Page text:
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Histone demethylases as a target for cancer therapy

Cancer is a leading cause of death among people aged 45–64 and is responsible for 25 % of all deaths in the EU. There is a high demand for novel and targeted cancer therapy.
Histone demethylases as a target for cancer therapy
Recent studies have revealed that chemical modifications to DNA and histones (proteins that package and order the DNA into structures called nucleosomes) have the potential to activate or repress genes. Therefore, the enzymes that regulate histone modifications are potential targets for directed cancer therapies. The EU-funded project 'A chemical genetics approach towards cancer therapy targeting histone demethylases' (HISTONE DEMETHYLASES) project was initiated to validate certain enzymes. More specifically, researchers will validate histone demethylases (HDs), which remove methyl groups from histones, as potential cancer therapy targets.

Scientists successfully identified inhibitory cyclic peptides that are highly selective for HDs that can remove the so-called H3K36me3 histone mark, the modification of which is associated with the activation of genes. They were able to elucidate the origin of this unprecedented selectivity of one inhibitor by co-crystallising it with the HD. It was found that modifications of lipophilicity and increase in stability can yield cyclic peptides that do cross both the cellular and nuclear membranes.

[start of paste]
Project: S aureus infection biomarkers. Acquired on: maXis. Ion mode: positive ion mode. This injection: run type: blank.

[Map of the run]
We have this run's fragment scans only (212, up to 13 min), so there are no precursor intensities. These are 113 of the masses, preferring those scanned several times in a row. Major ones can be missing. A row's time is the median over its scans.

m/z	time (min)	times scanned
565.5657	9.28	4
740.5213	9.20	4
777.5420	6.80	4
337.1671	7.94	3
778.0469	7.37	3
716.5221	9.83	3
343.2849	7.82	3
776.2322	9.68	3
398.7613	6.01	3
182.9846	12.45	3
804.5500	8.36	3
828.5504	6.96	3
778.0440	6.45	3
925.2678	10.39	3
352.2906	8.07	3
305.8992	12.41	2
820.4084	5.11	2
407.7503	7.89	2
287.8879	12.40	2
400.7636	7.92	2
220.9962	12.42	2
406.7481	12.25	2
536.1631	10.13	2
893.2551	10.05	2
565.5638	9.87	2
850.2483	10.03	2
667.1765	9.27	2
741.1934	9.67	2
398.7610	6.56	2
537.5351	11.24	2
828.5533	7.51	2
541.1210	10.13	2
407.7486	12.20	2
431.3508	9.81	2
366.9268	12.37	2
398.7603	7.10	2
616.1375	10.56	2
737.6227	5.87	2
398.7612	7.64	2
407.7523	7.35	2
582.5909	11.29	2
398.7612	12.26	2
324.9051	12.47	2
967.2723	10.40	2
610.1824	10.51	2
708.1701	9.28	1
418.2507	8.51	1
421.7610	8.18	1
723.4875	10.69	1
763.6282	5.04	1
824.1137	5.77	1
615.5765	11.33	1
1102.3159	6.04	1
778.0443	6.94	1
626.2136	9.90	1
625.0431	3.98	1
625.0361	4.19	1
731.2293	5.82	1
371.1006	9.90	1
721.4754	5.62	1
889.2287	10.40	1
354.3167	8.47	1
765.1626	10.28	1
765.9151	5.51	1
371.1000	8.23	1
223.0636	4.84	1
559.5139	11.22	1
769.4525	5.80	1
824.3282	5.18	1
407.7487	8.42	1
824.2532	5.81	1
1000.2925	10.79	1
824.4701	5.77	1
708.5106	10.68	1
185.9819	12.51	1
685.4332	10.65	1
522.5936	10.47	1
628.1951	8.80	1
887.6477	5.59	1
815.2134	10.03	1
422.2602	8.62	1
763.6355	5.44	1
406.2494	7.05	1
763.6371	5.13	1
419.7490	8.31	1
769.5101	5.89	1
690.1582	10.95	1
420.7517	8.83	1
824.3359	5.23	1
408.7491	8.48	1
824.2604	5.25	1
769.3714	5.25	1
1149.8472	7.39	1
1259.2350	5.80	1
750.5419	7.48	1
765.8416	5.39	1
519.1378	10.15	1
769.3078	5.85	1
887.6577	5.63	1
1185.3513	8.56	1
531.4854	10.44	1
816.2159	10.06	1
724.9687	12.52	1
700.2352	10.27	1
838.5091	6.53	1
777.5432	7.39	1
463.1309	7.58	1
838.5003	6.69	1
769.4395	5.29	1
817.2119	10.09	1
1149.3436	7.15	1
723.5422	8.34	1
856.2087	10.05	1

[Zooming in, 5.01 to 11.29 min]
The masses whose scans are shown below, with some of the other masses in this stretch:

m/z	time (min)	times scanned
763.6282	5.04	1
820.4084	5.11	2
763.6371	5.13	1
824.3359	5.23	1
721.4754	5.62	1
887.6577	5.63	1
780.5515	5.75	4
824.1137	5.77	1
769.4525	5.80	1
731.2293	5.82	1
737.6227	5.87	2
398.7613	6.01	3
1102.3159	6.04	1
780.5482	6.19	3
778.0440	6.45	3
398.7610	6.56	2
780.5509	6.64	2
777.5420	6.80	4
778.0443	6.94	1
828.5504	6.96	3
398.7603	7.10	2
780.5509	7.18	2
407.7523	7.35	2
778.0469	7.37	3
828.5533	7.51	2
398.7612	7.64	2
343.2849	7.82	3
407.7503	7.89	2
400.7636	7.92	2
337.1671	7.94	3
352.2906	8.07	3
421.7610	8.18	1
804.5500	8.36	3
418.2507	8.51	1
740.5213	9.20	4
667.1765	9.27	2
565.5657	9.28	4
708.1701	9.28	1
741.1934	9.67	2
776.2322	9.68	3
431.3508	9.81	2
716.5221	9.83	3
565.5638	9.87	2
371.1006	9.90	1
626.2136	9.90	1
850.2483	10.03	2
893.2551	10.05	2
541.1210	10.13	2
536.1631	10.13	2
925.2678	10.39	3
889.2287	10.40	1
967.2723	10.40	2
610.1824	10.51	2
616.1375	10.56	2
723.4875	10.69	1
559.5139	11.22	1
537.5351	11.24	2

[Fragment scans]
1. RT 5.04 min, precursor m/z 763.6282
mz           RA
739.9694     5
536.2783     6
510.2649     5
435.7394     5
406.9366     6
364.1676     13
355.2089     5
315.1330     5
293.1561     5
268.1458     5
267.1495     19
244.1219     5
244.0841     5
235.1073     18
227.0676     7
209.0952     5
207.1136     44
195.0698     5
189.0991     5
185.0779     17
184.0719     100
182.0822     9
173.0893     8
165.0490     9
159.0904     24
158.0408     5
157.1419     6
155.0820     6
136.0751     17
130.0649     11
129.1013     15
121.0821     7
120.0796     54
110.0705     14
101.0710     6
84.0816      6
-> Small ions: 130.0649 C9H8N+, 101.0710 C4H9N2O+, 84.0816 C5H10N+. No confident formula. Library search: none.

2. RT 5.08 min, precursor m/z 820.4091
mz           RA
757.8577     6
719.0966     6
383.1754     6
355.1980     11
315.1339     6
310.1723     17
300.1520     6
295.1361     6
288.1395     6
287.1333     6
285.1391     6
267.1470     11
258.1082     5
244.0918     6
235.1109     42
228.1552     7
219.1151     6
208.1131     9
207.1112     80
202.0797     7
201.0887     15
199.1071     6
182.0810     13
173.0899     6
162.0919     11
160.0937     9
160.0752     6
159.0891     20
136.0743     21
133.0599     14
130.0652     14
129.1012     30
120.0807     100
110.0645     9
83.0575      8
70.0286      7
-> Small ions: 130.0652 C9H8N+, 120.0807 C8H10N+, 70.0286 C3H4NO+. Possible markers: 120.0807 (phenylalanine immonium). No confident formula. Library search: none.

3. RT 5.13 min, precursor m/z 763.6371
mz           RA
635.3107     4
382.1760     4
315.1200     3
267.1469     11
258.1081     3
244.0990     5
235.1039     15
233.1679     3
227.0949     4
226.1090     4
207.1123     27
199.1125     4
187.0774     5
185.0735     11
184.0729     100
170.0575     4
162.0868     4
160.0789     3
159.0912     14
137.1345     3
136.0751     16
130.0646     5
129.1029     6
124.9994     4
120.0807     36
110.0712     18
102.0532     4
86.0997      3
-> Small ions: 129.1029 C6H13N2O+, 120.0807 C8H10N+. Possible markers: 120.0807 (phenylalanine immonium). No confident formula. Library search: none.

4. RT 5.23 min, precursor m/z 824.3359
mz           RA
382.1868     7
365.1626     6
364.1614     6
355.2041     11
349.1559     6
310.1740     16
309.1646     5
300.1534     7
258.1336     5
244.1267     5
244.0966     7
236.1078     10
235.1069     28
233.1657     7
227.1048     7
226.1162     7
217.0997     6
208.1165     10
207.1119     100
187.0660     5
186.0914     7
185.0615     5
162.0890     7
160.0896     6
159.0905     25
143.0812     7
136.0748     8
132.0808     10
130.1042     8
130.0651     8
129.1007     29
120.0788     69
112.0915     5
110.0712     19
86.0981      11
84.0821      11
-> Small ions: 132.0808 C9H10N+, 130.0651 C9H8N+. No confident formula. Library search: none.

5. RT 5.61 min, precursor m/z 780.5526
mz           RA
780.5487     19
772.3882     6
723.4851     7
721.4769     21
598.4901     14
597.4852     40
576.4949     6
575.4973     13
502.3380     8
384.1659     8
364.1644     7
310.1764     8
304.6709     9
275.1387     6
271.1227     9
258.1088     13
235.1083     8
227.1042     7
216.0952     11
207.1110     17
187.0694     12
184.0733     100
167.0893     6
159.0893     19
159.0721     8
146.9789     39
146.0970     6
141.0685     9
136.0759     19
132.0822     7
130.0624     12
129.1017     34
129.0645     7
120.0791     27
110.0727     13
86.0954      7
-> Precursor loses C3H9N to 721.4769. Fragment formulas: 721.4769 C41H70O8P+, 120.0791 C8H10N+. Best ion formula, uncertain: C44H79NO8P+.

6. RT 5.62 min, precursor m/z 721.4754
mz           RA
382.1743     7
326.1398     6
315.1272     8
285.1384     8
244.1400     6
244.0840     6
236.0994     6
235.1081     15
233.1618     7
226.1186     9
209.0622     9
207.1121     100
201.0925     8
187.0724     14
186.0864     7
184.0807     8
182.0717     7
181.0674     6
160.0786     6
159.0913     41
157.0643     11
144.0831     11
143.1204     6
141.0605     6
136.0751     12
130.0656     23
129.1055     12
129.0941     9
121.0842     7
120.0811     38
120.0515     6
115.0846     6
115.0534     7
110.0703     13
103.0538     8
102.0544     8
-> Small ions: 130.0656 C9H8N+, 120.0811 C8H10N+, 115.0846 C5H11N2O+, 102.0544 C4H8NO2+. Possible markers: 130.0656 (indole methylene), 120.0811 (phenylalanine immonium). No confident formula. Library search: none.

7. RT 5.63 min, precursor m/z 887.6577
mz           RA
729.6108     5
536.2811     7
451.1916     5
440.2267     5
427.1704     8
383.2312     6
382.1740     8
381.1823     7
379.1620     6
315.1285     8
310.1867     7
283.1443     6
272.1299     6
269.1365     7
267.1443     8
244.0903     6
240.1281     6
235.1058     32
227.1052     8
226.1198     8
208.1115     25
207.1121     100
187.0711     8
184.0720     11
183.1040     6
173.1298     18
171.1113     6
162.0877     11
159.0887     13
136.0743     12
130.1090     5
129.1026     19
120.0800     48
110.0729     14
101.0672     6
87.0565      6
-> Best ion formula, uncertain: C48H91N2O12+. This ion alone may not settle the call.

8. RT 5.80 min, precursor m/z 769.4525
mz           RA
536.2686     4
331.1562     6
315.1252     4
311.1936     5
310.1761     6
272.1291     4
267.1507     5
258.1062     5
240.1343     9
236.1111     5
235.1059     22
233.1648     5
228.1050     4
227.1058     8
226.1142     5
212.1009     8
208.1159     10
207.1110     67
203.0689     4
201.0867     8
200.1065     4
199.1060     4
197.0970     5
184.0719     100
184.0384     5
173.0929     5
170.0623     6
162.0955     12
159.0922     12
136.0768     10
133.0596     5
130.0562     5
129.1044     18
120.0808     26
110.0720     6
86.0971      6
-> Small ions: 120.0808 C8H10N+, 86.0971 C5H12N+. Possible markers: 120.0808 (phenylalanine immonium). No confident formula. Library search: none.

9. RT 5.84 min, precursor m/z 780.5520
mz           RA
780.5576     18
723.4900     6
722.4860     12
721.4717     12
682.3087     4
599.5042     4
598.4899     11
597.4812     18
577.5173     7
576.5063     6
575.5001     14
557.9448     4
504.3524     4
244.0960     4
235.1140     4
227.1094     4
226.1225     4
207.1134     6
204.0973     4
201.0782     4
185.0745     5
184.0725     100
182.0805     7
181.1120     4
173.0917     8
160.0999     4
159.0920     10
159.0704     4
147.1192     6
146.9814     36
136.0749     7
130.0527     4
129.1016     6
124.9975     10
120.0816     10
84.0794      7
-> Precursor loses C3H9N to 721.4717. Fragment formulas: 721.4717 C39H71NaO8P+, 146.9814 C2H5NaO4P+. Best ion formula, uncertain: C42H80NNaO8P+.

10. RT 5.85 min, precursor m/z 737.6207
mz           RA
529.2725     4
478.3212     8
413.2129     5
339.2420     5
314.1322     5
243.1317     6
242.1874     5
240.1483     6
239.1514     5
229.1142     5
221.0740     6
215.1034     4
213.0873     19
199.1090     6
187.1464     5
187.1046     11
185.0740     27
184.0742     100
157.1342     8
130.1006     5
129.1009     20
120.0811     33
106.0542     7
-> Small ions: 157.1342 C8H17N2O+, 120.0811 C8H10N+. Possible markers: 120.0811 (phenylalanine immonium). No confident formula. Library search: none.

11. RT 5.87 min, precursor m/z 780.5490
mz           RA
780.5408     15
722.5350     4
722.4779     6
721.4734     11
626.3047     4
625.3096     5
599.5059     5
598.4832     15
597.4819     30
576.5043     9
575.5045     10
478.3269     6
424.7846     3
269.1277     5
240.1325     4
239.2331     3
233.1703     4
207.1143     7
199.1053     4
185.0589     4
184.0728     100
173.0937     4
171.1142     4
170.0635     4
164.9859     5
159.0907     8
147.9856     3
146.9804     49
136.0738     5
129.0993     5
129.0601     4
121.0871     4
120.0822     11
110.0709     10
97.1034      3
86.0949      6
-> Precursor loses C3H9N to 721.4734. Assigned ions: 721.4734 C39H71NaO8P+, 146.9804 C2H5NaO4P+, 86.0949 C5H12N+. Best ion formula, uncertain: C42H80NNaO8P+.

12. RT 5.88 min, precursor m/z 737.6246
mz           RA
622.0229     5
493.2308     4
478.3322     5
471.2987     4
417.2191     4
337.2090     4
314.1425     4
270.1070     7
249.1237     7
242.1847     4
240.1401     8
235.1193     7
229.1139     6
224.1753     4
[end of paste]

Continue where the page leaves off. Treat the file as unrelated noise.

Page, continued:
In a final step, the effect of HD inhibition in cells was investigated by measuring the proliferation rate of different cancer cell lines. All cells treated with the peptides showed reduced growth rate, reflecting the importance of histone H3K36 demethylation for normal cell growth. Staining of cell nuclei suggested that the cells were locked in one phase of the cell cycle, consistent with an important role of HDs in the regulation of gene expression.

In conclusion, the project discovered potent and selective inhibitors for a specific sub-family of HDs. Initial results in cell-based assays suggested that the HDs could be valid targets for cancer therapy as the growth of the cells was inhibited. Altogether, the study could lead to a novel cancer therapy, from which patients in the EU and the whole world would greatly benefit.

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